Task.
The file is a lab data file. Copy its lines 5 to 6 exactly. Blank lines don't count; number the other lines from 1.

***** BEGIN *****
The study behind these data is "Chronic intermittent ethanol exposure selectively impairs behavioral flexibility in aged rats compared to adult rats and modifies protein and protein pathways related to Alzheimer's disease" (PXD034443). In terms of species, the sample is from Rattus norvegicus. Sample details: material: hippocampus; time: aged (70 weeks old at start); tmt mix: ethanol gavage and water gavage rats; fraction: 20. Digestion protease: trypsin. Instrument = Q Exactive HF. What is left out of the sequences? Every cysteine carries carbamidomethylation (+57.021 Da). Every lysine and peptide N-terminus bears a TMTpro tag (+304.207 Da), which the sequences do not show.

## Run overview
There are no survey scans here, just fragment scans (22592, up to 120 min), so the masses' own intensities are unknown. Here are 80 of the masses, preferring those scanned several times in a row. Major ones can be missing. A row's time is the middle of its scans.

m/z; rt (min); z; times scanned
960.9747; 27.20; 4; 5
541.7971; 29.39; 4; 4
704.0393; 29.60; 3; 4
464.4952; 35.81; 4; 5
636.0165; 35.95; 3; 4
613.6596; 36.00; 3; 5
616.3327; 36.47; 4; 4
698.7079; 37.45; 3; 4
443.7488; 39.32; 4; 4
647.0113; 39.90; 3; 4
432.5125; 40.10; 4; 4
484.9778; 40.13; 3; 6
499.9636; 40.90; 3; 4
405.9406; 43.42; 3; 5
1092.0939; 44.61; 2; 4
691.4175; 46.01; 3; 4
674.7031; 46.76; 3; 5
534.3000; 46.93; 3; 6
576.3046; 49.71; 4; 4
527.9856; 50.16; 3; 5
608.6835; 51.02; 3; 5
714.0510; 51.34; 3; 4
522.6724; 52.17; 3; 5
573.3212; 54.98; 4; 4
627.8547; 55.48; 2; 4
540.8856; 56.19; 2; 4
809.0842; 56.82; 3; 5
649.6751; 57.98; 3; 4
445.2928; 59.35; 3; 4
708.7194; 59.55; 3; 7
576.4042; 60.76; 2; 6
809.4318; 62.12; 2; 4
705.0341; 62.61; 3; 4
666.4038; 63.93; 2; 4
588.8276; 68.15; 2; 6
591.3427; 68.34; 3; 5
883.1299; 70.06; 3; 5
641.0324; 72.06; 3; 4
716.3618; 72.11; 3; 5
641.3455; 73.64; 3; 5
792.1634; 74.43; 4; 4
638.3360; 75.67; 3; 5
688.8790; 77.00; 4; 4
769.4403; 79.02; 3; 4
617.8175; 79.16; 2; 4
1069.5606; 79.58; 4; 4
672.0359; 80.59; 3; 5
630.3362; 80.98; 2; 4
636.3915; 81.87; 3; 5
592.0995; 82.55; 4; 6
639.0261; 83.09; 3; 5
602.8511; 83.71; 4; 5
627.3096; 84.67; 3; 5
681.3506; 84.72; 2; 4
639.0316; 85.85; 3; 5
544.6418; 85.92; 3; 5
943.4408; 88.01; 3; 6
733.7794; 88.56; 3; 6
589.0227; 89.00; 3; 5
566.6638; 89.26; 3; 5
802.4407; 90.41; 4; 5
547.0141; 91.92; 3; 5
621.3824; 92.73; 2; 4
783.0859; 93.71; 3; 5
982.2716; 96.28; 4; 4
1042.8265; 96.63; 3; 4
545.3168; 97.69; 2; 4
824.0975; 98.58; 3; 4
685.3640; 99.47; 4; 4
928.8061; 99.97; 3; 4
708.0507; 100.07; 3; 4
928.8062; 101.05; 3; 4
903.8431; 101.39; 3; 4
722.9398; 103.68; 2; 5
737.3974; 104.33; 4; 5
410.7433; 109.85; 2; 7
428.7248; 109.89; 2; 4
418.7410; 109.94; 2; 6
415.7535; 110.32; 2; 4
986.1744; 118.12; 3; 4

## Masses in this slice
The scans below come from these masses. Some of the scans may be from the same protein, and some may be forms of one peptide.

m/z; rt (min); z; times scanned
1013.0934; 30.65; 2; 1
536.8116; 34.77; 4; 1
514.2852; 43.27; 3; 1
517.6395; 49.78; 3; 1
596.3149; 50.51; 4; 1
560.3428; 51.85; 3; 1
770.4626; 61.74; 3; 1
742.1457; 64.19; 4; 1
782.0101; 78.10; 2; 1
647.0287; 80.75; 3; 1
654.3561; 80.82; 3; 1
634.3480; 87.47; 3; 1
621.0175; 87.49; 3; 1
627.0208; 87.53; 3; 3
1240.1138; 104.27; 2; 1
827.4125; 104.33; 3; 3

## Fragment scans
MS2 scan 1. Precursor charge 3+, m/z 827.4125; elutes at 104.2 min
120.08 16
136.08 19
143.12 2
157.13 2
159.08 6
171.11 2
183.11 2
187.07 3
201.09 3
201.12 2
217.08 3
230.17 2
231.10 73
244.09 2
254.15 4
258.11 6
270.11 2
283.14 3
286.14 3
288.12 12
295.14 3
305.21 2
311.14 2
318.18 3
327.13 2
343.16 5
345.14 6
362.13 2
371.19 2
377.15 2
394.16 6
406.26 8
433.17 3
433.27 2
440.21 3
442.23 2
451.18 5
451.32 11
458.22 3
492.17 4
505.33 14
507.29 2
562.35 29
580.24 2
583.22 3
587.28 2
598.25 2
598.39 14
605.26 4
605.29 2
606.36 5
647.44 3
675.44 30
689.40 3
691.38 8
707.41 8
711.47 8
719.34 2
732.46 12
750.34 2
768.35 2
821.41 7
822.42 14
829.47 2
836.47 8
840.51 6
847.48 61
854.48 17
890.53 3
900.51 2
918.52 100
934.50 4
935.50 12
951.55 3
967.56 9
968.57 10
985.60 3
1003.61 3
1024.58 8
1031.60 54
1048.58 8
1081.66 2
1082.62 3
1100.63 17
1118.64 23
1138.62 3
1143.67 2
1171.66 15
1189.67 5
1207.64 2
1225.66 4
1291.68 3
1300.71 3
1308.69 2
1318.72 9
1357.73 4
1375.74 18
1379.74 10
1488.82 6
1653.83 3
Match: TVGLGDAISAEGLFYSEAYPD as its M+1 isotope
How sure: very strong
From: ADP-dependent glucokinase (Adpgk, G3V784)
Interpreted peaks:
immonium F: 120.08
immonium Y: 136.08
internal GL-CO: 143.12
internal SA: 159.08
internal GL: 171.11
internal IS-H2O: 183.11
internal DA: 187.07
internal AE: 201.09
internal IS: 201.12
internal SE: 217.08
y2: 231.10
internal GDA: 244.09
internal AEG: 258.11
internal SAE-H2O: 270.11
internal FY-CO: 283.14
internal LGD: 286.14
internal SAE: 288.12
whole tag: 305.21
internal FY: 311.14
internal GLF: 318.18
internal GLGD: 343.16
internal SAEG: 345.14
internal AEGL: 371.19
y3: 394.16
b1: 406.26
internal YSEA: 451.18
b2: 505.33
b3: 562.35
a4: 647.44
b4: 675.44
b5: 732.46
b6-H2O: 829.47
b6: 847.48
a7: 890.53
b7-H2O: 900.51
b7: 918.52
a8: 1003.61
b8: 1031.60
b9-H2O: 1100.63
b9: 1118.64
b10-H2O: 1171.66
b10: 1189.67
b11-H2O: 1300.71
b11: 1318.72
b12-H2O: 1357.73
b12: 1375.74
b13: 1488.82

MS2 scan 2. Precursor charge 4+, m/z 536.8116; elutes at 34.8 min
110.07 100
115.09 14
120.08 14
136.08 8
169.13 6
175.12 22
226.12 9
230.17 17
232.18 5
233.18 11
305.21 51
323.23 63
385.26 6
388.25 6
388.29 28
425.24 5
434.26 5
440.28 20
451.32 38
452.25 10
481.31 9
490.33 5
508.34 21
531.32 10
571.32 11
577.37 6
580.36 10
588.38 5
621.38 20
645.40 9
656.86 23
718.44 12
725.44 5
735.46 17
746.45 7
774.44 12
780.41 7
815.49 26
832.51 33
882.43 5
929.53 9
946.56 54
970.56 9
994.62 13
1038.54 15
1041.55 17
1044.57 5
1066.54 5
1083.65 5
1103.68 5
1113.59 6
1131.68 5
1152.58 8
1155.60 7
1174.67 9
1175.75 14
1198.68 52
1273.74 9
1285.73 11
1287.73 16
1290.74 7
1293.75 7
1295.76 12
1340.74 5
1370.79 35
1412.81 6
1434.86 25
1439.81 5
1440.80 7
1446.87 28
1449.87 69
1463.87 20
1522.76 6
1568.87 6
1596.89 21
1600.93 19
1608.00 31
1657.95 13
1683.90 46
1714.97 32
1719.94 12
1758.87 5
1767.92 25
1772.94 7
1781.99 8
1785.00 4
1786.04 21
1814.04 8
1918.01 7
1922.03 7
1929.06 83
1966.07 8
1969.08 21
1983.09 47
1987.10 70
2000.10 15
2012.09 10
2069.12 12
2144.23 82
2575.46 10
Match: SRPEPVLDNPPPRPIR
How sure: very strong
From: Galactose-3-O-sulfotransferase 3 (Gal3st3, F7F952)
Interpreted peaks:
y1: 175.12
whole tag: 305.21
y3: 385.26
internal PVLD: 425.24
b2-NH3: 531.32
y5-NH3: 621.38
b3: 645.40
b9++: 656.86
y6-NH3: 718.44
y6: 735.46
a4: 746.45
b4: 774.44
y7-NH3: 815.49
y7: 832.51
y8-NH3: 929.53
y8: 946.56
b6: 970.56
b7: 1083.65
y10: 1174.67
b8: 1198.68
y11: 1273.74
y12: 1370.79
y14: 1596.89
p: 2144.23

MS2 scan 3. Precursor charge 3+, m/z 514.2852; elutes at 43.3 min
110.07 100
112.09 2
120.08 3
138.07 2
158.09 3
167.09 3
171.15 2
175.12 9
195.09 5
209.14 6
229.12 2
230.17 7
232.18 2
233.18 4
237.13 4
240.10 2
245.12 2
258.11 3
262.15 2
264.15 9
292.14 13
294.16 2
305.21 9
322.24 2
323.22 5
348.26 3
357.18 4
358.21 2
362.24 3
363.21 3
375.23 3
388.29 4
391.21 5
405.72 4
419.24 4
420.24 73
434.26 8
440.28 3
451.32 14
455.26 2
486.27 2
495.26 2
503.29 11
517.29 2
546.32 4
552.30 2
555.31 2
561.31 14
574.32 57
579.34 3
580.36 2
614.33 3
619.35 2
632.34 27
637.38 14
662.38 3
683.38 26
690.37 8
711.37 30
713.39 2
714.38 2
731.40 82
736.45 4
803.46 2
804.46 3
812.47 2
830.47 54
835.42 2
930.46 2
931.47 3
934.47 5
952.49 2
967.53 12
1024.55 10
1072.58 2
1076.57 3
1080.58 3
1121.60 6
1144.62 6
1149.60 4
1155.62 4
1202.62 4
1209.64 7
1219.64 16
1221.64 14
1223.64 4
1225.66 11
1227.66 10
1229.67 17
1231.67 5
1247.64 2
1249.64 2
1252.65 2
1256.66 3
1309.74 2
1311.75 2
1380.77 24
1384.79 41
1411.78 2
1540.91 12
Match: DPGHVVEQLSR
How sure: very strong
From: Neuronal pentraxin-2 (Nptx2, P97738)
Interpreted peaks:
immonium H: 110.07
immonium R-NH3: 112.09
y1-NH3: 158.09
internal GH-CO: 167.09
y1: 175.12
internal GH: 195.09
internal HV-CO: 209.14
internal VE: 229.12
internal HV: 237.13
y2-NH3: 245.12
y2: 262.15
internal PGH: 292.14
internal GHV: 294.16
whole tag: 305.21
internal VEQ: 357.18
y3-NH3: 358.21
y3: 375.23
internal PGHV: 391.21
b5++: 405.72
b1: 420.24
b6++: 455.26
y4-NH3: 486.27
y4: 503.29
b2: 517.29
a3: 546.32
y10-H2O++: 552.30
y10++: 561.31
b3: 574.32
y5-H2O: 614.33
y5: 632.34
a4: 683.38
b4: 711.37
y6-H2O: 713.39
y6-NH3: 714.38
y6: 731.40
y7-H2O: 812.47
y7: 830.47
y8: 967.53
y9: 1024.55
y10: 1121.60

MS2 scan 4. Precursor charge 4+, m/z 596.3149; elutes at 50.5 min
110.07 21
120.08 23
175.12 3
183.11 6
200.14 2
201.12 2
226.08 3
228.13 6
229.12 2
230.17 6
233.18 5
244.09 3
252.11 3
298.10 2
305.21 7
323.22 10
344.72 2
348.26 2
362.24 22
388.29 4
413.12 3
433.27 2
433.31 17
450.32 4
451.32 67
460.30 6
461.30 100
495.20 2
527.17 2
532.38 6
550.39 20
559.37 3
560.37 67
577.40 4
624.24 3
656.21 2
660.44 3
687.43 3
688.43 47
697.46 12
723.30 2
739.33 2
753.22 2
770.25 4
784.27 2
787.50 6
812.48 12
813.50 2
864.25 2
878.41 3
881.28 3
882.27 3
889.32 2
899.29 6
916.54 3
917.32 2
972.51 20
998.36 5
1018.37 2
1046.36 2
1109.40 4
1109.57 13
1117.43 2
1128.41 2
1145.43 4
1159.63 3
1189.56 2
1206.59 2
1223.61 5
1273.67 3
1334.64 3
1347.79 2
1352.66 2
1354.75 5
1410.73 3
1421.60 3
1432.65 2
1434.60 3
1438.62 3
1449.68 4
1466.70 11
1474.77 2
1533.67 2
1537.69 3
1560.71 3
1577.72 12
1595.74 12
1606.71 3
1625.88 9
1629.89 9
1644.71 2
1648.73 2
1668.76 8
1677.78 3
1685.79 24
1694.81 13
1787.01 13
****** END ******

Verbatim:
960.9747; 27.20; 4; 5
541.7971; 29.39; 4; 4